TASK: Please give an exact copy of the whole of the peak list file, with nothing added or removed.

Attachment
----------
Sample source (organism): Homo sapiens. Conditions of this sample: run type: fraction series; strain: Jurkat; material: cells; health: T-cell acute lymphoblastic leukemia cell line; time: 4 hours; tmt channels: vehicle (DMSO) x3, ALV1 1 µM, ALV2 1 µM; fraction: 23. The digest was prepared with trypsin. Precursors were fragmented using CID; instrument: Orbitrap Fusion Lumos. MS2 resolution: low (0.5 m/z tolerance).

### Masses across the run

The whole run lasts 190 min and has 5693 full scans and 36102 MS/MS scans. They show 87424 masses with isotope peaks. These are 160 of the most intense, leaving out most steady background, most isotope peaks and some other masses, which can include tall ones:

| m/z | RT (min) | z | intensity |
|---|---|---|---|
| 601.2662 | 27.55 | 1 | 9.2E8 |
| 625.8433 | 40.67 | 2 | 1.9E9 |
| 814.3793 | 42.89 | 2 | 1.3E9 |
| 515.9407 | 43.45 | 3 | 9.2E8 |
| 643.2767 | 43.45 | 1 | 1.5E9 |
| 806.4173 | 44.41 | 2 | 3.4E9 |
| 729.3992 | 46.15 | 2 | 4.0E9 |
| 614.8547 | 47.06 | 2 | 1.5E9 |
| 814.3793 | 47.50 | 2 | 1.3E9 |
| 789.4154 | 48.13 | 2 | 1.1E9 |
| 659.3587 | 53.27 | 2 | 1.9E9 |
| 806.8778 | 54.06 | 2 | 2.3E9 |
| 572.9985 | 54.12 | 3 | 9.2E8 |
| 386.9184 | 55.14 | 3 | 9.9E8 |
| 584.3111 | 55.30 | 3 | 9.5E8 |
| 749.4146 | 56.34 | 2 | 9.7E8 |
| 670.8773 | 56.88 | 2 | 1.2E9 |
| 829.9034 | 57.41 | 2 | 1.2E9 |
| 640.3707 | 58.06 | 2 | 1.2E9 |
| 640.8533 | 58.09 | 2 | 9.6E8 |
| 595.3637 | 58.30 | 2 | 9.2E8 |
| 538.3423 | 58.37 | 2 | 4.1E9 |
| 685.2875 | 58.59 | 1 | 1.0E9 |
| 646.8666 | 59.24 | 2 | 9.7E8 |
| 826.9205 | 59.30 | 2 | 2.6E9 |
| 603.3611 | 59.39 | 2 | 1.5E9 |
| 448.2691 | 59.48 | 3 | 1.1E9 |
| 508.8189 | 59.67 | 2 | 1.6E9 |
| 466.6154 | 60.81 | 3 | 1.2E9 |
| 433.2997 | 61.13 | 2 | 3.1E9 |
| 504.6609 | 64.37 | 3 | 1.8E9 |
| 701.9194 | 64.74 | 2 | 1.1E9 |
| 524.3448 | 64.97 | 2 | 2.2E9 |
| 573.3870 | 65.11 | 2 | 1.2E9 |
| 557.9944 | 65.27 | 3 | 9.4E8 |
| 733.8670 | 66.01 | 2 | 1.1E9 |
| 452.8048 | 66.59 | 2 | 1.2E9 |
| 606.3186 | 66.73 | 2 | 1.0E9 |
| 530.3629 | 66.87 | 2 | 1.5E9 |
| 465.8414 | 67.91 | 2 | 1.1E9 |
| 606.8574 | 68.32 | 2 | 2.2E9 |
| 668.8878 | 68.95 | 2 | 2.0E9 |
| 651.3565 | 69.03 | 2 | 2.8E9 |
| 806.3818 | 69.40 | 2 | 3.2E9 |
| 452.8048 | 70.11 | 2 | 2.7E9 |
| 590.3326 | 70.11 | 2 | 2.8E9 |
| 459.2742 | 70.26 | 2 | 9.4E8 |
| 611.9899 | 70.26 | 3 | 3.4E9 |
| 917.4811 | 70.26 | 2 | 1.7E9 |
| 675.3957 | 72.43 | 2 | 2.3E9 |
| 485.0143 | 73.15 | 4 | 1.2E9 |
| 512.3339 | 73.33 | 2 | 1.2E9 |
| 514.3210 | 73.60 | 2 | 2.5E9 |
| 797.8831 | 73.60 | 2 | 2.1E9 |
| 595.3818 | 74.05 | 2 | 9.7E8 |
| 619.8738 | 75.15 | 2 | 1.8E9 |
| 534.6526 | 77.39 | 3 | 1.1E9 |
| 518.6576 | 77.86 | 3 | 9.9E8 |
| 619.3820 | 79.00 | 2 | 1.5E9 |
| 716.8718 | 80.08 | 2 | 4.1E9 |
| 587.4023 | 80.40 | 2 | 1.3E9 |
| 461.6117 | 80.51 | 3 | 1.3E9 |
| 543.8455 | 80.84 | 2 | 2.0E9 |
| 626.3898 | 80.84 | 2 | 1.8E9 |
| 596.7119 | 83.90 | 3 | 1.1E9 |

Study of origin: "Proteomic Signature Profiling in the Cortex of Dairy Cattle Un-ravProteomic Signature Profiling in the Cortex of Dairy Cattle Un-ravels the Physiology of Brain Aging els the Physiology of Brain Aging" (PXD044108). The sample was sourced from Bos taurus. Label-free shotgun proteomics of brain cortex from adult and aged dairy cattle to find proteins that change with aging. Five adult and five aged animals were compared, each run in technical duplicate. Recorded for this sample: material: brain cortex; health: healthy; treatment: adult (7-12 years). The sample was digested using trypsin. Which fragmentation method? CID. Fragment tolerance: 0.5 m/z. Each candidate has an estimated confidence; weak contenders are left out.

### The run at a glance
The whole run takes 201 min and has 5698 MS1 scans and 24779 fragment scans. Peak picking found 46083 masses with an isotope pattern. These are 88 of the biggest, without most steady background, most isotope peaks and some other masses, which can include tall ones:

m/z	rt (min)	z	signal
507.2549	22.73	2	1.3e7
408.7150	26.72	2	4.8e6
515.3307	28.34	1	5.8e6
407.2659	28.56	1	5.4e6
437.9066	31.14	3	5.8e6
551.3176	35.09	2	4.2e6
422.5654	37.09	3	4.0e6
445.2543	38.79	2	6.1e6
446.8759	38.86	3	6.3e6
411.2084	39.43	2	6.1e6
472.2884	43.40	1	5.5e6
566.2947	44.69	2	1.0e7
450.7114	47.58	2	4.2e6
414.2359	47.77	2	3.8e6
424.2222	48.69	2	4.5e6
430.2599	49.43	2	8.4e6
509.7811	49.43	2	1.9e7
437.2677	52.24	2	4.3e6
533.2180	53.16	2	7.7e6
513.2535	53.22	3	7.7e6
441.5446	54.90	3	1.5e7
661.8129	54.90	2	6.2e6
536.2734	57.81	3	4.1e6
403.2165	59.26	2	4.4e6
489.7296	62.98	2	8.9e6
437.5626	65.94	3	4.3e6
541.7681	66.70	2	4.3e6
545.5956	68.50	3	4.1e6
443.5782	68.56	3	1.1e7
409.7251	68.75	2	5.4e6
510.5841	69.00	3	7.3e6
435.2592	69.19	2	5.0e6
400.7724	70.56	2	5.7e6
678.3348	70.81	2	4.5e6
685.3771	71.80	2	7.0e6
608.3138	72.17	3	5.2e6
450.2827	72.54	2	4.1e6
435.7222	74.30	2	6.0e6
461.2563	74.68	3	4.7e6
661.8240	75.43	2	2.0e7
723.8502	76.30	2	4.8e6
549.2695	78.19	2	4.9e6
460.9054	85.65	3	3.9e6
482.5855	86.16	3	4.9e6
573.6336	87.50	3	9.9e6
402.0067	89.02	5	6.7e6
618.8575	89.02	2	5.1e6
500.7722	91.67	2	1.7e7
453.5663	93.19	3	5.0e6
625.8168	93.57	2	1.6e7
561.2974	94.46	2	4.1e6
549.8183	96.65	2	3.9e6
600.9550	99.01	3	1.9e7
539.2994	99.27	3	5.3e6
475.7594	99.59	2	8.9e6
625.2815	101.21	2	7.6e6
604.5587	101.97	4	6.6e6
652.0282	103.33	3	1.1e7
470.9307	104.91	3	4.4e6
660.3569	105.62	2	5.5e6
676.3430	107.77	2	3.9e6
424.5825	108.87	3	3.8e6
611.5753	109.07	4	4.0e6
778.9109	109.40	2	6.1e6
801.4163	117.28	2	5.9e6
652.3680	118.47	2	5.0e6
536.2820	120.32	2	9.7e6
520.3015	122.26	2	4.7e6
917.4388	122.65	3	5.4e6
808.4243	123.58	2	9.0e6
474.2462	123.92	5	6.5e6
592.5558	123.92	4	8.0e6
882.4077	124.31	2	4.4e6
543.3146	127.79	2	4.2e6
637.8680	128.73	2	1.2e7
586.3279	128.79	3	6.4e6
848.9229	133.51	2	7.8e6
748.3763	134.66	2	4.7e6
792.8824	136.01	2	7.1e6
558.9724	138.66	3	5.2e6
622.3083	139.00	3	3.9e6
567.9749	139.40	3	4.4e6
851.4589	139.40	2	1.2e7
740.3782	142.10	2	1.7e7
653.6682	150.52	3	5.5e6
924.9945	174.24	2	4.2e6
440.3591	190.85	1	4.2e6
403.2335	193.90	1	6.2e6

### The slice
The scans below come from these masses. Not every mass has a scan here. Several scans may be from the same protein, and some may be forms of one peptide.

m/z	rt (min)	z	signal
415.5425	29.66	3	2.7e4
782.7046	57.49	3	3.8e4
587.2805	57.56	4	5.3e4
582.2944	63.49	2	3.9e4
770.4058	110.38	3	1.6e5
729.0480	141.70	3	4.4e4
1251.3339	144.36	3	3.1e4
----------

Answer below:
Sample source (organism): Homo sapiens. Conditions of this sample: run type: fraction series; strain: Jurkat; material: cells; health: T-cell acute lymphoblastic leukemia cell line; time: 4 hours; tmt channels: vehicle (DMSO) x3, ALV1 1 µM, ALV2 1 µM; fraction: 23. The digest was prepared with trypsin. Precursors were fragmented using CID; instrument: Orbitrap Fusion Lumos. MS2 resolution: low (0.5 m/z tolerance).

### Masses across the run

The whole run lasts 190 min and has 5693 full scans and 36102 MS/MS scans. They show 87424 masses with isotope peaks. These are 160 of the most intense, leaving out most steady background, most isotope peaks and some other masses, which can include tall ones:

| m/z | RT (min) | z | intensity |
|---|---|---|---|
| 601.2662 | 27.55 | 1 | 9.2E8 |
| 625.8433 | 40.67 | 2 | 1.9E9 |
| 814.3793 | 42.89 | 2 | 1.3E9 |
| 515.9407 | 43.45 | 3 | 9.2E8 |
| 643.2767 | 43.45 | 1 | 1.5E9 |
| 806.4173 | 44.41 | 2 | 3.4E9 |
| 729.3992 | 46.15 | 2 | 4.0E9 |
| 614.8547 | 47.06 | 2 | 1.5E9 |
| 814.3793 | 47.50 | 2 | 1.3E9 |
| 789.4154 | 48.13 | 2 | 1.1E9 |
| 659.3587 | 53.27 | 2 | 1.9E9 |
| 806.8778 | 54.06 | 2 | 2.3E9 |
| 572.9985 | 54.12 | 3 | 9.2E8 |
| 386.9184 | 55.14 | 3 | 9.9E8 |
| 584.3111 | 55.30 | 3 | 9.5E8 |
| 749.4146 | 56.34 | 2 | 9.7E8 |
| 670.8773 | 56.88 | 2 | 1.2E9 |
| 829.9034 | 57.41 | 2 | 1.2E9 |
| 640.3707 | 58.06 | 2 | 1.2E9 |
| 640.8533 | 58.09 | 2 | 9.6E8 |
| 595.3637 | 58.30 | 2 | 9.2E8 |
| 538.3423 | 58.37 | 2 | 4.1E9 |
| 685.2875 | 58.59 | 1 | 1.0E9 |
| 646.8666 | 59.24 | 2 | 9.7E8 |
| 826.9205 | 59.30 | 2 | 2.6E9 |
| 603.3611 | 59.39 | 2 | 1.5E9 |
| 448.2691 | 59.48 | 3 | 1.1E9 |
| 508.8189 | 59.67 | 2 | 1.6E9 |
| 466.6154 | 60.81 | 3 | 1.2E9 |
| 433.2997 | 61.13 | 2 | 3.1E9 |
| 504.6609 | 64.37 | 3 | 1.8E9 |
| 701.9194 | 64.74 | 2 | 1.1E9 |
| 524.3448 | 64.97 | 2 | 2.2E9 |
| 573.3870 | 65.11 | 2 | 1.2E9 |
| 557.9944 | 65.27 | 3 | 9.4E8 |
| 733.8670 | 66.01 | 2 | 1.1E9 |
| 452.8048 | 66.59 | 2 | 1.2E9 |
| 606.3186 | 66.73 | 2 | 1.0E9 |
| 530.3629 | 66.87 | 2 | 1.5E9 |
| 465.8414 | 67.91 | 2 | 1.1E9 |
| 606.8574 | 68.32 | 2 | 2.2E9 |
| 668.8878 | 68.95 | 2 | 2.0E9 |
| 651.3565 | 69.03 | 2 | 2.8E9 |
| 806.3818 | 69.40 | 2 | 3.2E9 |
| 452.8048 | 70.11 | 2 | 2.7E9 |
| 590.3326 | 70.11 | 2 | 2.8E9 |
| 459.2742 | 70.26 | 2 | 9.4E8 |
| 611.9899 | 70.26 | 3 | 3.4E9 |
| 917.4811 | 70.26 | 2 | 1.7E9 |
| 675.3957 | 72.43 | 2 | 2.3E9 |
| 485.0143 | 73.15 | 4 | 1.2E9 |
| 512.3339 | 73.33 | 2 | 1.2E9 |
| 514.3210 | 73.60 | 2 | 2.5E9 |
| 797.8831 | 73.60 | 2 | 2.1E9 |
| 595.3818 | 74.05 | 2 | 9.7E8 |
| 619.8738 | 75.15 | 2 | 1.8E9 |
| 534.6526 | 77.39 | 3 | 1.1E9 |
| 518.6576 | 77.86 | 3 | 9.9E8 |
| 619.3820 | 79.00 | 2 | 1.5E9 |
| 716.8718 | 80.08 | 2 | 4.1E9 |
| 587.4023 | 80.40 | 2 | 1.3E9 |
| 461.6117 | 80.51 | 3 | 1.3E9 |
| 543.8455 | 80.84 | 2 | 2.0E9 |
| 626.3898 | 80.84 | 2 | 1.8E9 |
| 596.7119 | 83.90 | 3 | 1.1E9 |

Study of origin: "Proteomic Signature Profiling in the Cortex of Dairy Cattle Un-ravProteomic Signature Profiling in the Cortex of Dairy Cattle Un-ravels the Physiology of Brain Aging els the Physiology of Brain Aging" (PXD044108). The sample was sourced from Bos taurus. Label-free shotgun proteomics of brain cortex from adult and aged dairy cattle to find proteins that change with aging. Five adult and five aged animals were compared, each run in technical duplicate. Recorded for this sample: material: brain cortex; health: healthy; treatment: adult (7-12 years). The sample was digested using trypsin. Which fragmentation method? CID. Fragment tolerance: 0.5 m/z. Each candidate has an estimated confidence; weak contenders are left out.

### The run at a glance
The whole run takes 201 min and has 5698 MS1 scans and 24779 fragment scans. Peak picking found 46083 masses with an isotope pattern. These are 88 of the biggest, without most steady background, most isotope peaks and some other masses, which can include tall ones:

m/z	rt (min)	z	signal
507.2549	22.73	2	1.3e7
408.7150	26.72	2	4.8e6
515.3307	28.34	1	5.8e6
407.2659	28.56	1	5.4e6
437.9066	31.14	3	5.8e6
551.3176	35.09	2	4.2e6
422.5654	37.09	3	4.0e6
445.2543	38.79	2	6.1e6
446.8759	38.86	3	6.3e6
411.2084	39.43	2	6.1e6
472.2884	43.40	1	5.5e6
566.2947	44.69	2	1.0e7
450.7114	47.58	2	4.2e6
414.2359	47.77	2	3.8e6
424.2222	48.69	2	4.5e6
430.2599	49.43	2	8.4e6
509.7811	49.43	2	1.9e7
437.2677	52.24	2	4.3e6
533.2180	53.16	2	7.7e6
513.2535	53.22	3	7.7e6
441.5446	54.90	3	1.5e7
661.8129	54.90	2	6.2e6
536.2734	57.81	3	4.1e6
403.2165	59.26	2	4.4e6
489.7296	62.98	2	8.9e6
437.5626	65.94	3	4.3e6
541.7681	66.70	2	4.3e6
545.5956	68.50	3	4.1e6
443.5782	68.56	3	1.1e7
409.7251	68.75	2	5.4e6
510.5841	69.00	3	7.3e6
435.2592	69.19	2	5.0e6
400.7724	70.56	2	5.7e6
678.3348	70.81	2	4.5e6
685.3771	71.80	2	7.0e6
608.3138	72.17	3	5.2e6
450.2827	72.54	2	4.1e6
435.7222	74.30	2	6.0e6
461.2563	74.68	3	4.7e6
661.8240	75.43	2	2.0e7
723.8502	76.30	2	4.8e6
549.2695	78.19	2	4.9e6
460.9054	85.65	3	3.9e6
482.5855	86.16	3	4.9e6
573.6336	87.50	3	9.9e6
402.0067	89.02	5	6.7e6
618.8575	89.02	2	5.1e6
500.7722	91.67	2	1.7e7
453.5663	93.19	3	5.0e6
625.8168	93.57	2	1.6e7
561.2974	94.46	2	4.1e6
549.8183	96.65	2	3.9e6
600.9550	99.01	3	1.9e7
539.2994	99.27	3	5.3e6
475.7594	99.59	2	8.9e6
625.2815	101.21	2	7.6e6
604.5587	101.97	4	6.6e6
652.0282	103.33	3	1.1e7
470.9307	104.91	3	4.4e6
660.3569	105.62	2	5.5e6
676.3430	107.77	2	3.9e6
424.5825	108.87	3	3.8e6
611.5753	109.07	4	4.0e6
778.9109	109.40	2	6.1e6
801.4163	117.28	2	5.9e6
652.3680	118.47	2	5.0e6
536.2820	120.32	2	9.7e6
520.3015	122.26	2	4.7e6
917.4388	122.65	3	5.4e6
808.4243	123.58	2	9.0e6
474.2462	123.92	5	6.5e6
592.5558	123.92	4	8.0e6
882.4077	124.31	2	4.4e6
543.3146	127.79	2	4.2e6
637.8680	128.73	2	1.2e7
586.3279	128.79	3	6.4e6
848.9229	133.51	2	7.8e6
748.3763	134.66	2	4.7e6
792.8824	136.01	2	7.1e6
558.9724	138.66	3	5.2e6
622.3083	139.00	3	3.9e6
567.9749	139.40	3	4.4e6
851.4589	139.40	2	1.2e7
740.3782	142.10	2	1.7e7
653.6682	150.52	3	5.5e6
924.9945	174.24	2	4.2e6
440.3591	190.85	1	4.2e6
403.2335	193.90	1	6.2e6

### The slice
The scans below come from these masses. Not every mass has a scan here. Several scans may be from the same protein, and some may be forms of one peptide.

m/z	rt (min)	z	signal
415.5425	29.66	3	2.7e4
782.7046	57.49	3	3.8e4
587.2805	57.56	4	5.3e4
582.2944	63.49	2	3.9e4
770.4058	110.38	3	1.6e5
729.0480	141.70	3	4.4e4
1251.3339	144.36	3	3.1e4